When the Absolute comes to the breakfast table
It’s the usual breakfast table with its used-white bowls, ultramarine glasses and bent spoons. The cup of hibiscus tea sits next to the box of cereal. They are shapes and colors seen, before being flavors, distinct then mixed. Then they become the alleviation of the hunger felt just now, before breakfast. A floating caffeinated smell, heralding what is quietly being prepared, right next door. The radio emits sounds supposedly carrying meaning, while from the street comes the noise of the world. Outside it turns, it rolls, it’s already moving.
For my part, I am still almost immobile. My movements are still imbued with the heaviness of sleep; my mental stream is still tinged with the dreams that occupied the night. The emotions felt then are still present but in a more domesticated form. There are no longer battalions of rabid elephants to tame, just a vague apprehension of the challenges of the day. This is how my attention slowly turns to what is commonly called “reality” i.e. what is socially accepted as such.
The Dharma (the tradition initiated by the Buddha) invites us to examine these phenomena. Are they permanent or constantly fluctuating? Are they autonomous or mutually dependent on each other? Are they single or multi-party?
But is this consensus really satisfactory for defining reality? Couldn’t the inherent frustration of the human condition that plagues us so often stem from a diminished and never really examined view of life?
The tradition of Dzogchen names all that has been described above, like all that we are experiencing at this very moment the “ phenomena ” (in Sanskrit dharmin in the plural and dharma in the singular). Shapes, colors, textures, sounds, smells, but also thoughts and emotions thus constituting a phenomenal shimmering frame. The Dharma (the tradition initiated by the Buddha) invites us to examine these phenomena. Are they permanent or constantly fluctuating? Are they autonomous or mutually dependent on each other? Are they single or multi-party?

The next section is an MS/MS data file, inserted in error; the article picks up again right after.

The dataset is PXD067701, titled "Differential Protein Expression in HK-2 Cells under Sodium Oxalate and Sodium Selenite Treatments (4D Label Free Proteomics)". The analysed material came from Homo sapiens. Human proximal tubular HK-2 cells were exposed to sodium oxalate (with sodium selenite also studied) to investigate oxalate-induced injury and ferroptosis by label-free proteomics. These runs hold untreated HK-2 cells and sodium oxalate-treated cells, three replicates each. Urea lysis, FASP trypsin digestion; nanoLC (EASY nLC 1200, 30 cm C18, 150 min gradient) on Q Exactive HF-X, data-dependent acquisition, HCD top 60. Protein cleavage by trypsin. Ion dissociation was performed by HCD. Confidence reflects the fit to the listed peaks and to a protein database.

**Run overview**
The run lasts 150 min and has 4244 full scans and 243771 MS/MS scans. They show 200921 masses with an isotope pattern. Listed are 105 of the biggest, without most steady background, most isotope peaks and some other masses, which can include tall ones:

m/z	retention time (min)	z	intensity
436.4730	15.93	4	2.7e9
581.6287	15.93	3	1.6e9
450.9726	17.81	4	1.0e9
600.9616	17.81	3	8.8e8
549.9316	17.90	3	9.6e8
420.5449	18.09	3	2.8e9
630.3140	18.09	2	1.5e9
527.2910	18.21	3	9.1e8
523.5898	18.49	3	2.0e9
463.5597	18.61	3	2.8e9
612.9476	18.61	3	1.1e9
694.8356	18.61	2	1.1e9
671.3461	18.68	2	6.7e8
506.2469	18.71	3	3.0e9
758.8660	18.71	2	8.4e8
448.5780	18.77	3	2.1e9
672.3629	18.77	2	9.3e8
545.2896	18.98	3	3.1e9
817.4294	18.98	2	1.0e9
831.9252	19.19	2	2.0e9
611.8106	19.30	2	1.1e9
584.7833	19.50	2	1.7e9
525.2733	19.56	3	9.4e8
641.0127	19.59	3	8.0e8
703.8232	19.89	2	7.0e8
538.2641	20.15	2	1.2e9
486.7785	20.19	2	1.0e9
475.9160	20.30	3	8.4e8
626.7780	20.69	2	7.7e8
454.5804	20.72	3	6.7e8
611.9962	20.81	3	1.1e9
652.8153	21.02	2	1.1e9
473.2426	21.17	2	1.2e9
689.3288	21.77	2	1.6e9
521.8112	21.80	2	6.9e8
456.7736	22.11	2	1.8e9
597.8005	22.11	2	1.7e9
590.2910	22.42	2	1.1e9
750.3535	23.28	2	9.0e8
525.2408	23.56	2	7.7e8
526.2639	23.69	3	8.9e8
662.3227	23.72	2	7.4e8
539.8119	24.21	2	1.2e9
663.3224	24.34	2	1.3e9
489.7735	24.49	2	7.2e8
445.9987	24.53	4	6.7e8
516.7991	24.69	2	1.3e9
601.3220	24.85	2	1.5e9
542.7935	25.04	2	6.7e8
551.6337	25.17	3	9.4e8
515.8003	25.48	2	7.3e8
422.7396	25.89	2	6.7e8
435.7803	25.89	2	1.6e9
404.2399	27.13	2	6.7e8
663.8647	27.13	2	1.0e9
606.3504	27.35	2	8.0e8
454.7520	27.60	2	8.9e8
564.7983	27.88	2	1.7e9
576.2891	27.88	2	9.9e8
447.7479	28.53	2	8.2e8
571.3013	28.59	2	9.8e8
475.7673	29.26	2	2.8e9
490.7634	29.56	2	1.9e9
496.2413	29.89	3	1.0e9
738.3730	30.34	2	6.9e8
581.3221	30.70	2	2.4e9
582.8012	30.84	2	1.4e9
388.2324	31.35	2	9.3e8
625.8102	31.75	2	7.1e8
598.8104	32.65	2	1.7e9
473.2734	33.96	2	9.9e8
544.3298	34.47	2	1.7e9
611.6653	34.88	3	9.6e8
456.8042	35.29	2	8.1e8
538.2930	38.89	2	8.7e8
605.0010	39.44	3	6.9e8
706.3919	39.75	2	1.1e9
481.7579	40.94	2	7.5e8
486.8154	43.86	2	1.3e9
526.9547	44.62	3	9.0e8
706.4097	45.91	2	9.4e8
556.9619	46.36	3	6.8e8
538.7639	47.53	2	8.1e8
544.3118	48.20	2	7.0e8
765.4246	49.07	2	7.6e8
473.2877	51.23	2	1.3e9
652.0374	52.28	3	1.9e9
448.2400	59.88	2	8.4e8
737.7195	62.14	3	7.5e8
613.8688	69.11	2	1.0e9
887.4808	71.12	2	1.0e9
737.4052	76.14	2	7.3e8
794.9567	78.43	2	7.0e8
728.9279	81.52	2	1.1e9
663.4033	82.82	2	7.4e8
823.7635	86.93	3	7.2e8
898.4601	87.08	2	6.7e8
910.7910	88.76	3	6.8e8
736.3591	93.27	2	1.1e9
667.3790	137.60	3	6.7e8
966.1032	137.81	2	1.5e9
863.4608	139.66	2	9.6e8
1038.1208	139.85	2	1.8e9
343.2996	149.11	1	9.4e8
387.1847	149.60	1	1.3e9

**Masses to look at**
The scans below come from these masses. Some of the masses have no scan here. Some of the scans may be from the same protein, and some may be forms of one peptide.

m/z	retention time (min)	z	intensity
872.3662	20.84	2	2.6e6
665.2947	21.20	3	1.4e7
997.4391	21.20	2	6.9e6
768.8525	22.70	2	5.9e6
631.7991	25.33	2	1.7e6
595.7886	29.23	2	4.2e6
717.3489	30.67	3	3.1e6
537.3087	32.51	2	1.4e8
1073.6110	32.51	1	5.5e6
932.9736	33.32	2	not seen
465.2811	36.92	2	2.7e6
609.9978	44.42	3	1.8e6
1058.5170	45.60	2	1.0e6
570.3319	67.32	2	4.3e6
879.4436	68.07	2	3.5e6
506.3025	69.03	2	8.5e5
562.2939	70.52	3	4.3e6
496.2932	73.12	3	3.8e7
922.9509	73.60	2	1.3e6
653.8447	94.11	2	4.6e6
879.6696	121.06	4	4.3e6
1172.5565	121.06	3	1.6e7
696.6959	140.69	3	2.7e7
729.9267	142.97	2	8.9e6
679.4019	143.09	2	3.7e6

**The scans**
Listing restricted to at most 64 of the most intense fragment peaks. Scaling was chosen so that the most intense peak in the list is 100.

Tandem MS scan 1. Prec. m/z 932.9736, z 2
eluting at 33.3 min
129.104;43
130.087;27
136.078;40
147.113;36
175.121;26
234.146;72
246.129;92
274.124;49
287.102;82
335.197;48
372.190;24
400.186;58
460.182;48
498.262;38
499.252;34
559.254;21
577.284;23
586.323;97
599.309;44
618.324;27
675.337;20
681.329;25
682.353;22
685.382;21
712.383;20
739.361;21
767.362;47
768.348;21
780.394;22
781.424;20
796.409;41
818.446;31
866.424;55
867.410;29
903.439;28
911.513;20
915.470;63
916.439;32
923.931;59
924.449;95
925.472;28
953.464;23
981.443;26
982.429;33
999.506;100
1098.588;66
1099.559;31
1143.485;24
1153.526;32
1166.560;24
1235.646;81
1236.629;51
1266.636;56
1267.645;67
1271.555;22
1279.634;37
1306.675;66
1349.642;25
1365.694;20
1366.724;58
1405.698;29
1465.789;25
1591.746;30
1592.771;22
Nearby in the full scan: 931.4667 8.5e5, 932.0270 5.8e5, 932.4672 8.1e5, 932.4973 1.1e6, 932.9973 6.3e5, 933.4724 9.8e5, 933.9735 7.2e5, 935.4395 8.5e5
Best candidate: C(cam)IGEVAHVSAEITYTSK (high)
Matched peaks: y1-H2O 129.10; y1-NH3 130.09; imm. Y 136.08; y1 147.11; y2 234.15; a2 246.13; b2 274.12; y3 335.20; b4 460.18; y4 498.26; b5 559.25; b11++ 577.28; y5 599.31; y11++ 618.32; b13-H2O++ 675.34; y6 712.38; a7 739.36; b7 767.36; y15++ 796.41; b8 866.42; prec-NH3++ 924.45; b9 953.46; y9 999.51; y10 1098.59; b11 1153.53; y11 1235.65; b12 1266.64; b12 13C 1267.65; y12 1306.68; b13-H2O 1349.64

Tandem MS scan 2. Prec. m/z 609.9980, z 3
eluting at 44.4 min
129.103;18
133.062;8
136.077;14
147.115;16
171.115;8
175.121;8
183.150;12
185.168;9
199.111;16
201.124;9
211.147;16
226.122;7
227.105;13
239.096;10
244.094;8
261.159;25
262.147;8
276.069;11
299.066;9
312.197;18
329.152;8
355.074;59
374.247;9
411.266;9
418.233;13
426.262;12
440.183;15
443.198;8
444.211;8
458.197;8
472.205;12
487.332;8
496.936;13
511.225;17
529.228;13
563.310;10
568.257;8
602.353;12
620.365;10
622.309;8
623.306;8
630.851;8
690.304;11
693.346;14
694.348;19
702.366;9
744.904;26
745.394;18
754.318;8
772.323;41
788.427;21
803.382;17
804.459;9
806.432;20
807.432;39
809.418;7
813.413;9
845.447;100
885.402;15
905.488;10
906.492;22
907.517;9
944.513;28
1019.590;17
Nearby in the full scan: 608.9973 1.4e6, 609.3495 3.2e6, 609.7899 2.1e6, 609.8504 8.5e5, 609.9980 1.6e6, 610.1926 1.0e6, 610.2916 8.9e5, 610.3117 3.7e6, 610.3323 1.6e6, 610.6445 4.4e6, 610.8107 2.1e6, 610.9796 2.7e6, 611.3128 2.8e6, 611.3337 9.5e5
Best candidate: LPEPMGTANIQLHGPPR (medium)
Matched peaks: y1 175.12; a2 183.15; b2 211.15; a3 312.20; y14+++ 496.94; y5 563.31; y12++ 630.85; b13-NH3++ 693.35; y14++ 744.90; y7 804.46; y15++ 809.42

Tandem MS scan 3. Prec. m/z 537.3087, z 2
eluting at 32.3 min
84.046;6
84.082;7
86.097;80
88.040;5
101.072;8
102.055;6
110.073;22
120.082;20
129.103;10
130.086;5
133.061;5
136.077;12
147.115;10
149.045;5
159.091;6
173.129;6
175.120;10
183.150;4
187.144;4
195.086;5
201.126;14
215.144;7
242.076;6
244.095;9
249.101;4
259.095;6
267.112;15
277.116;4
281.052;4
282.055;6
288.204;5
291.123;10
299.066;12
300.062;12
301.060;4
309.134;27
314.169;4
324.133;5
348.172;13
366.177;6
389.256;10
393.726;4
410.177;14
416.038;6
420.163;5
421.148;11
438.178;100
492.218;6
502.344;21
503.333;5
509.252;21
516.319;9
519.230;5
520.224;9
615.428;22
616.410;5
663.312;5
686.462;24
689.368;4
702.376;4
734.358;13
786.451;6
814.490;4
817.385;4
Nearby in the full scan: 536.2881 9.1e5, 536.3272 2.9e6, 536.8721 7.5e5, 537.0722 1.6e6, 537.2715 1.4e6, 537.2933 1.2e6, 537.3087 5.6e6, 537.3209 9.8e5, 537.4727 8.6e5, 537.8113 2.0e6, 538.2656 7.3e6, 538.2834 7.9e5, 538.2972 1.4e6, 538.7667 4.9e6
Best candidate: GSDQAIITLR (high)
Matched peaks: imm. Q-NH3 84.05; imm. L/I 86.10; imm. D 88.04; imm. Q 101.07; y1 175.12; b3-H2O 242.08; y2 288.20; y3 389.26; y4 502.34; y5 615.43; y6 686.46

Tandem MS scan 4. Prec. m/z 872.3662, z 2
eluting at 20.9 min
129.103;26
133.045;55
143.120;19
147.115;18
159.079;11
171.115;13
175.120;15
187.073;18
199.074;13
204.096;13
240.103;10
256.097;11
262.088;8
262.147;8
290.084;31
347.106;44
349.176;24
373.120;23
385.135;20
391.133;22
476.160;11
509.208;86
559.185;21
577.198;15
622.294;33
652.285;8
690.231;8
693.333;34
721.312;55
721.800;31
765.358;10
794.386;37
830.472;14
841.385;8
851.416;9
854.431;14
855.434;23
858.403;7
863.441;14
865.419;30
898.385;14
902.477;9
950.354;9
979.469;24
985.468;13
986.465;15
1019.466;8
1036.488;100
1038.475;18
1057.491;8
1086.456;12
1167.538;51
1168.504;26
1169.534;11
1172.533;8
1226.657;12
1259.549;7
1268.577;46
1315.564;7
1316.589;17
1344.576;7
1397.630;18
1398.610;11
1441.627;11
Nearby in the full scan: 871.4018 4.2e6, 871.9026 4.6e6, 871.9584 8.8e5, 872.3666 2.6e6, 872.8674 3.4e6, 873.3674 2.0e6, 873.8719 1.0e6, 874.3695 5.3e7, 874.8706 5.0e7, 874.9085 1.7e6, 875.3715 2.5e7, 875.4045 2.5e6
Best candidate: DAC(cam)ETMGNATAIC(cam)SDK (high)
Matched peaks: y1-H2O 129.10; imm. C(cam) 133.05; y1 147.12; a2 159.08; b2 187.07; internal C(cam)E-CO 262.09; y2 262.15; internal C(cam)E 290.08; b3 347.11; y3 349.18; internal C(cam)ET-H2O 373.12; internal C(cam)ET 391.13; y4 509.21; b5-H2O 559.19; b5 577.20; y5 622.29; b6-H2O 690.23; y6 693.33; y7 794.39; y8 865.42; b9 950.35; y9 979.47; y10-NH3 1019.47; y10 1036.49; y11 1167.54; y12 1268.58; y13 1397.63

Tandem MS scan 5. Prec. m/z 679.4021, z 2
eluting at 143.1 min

And also: Does the world I see exist outside of my perception (is the table “objectively” a table? Is it for an ant?)? Does my sense of being myself exist in and by itself? Or should it rely on the perception of external objects (Where is the self without an “image of myself” like a reflection in a mirror?)? These questions distract us from our mental routines and turn our minds to the ultimate nature of phenomena, literally, the Dharmata. Really answering it can radically change our view of reality and therefore our life.
Then the coffee tastes of true freedom and the cereal tastes of the peace that comes from seeing directly the heart of what is. Everything has changed but nothing is different. There is no other world, but this one is infinitely vast, open and luminous. What if the absolute invites itself to the breakfast table? It only takes one look.
To kick off the “life together” series, Grégoire tackles one of the great illusions of our society, one that often puts us into action, for better or for worse: love, the great love.
In the last post of this action series, ‘The Enlightened Activity’, Mila Khyentse talks about the universal compassion, enlightened activity.
This second post of the Meaning of Action series, “Thought, the Mother of Action?” by Mila Khyentse, deals with the origin of action.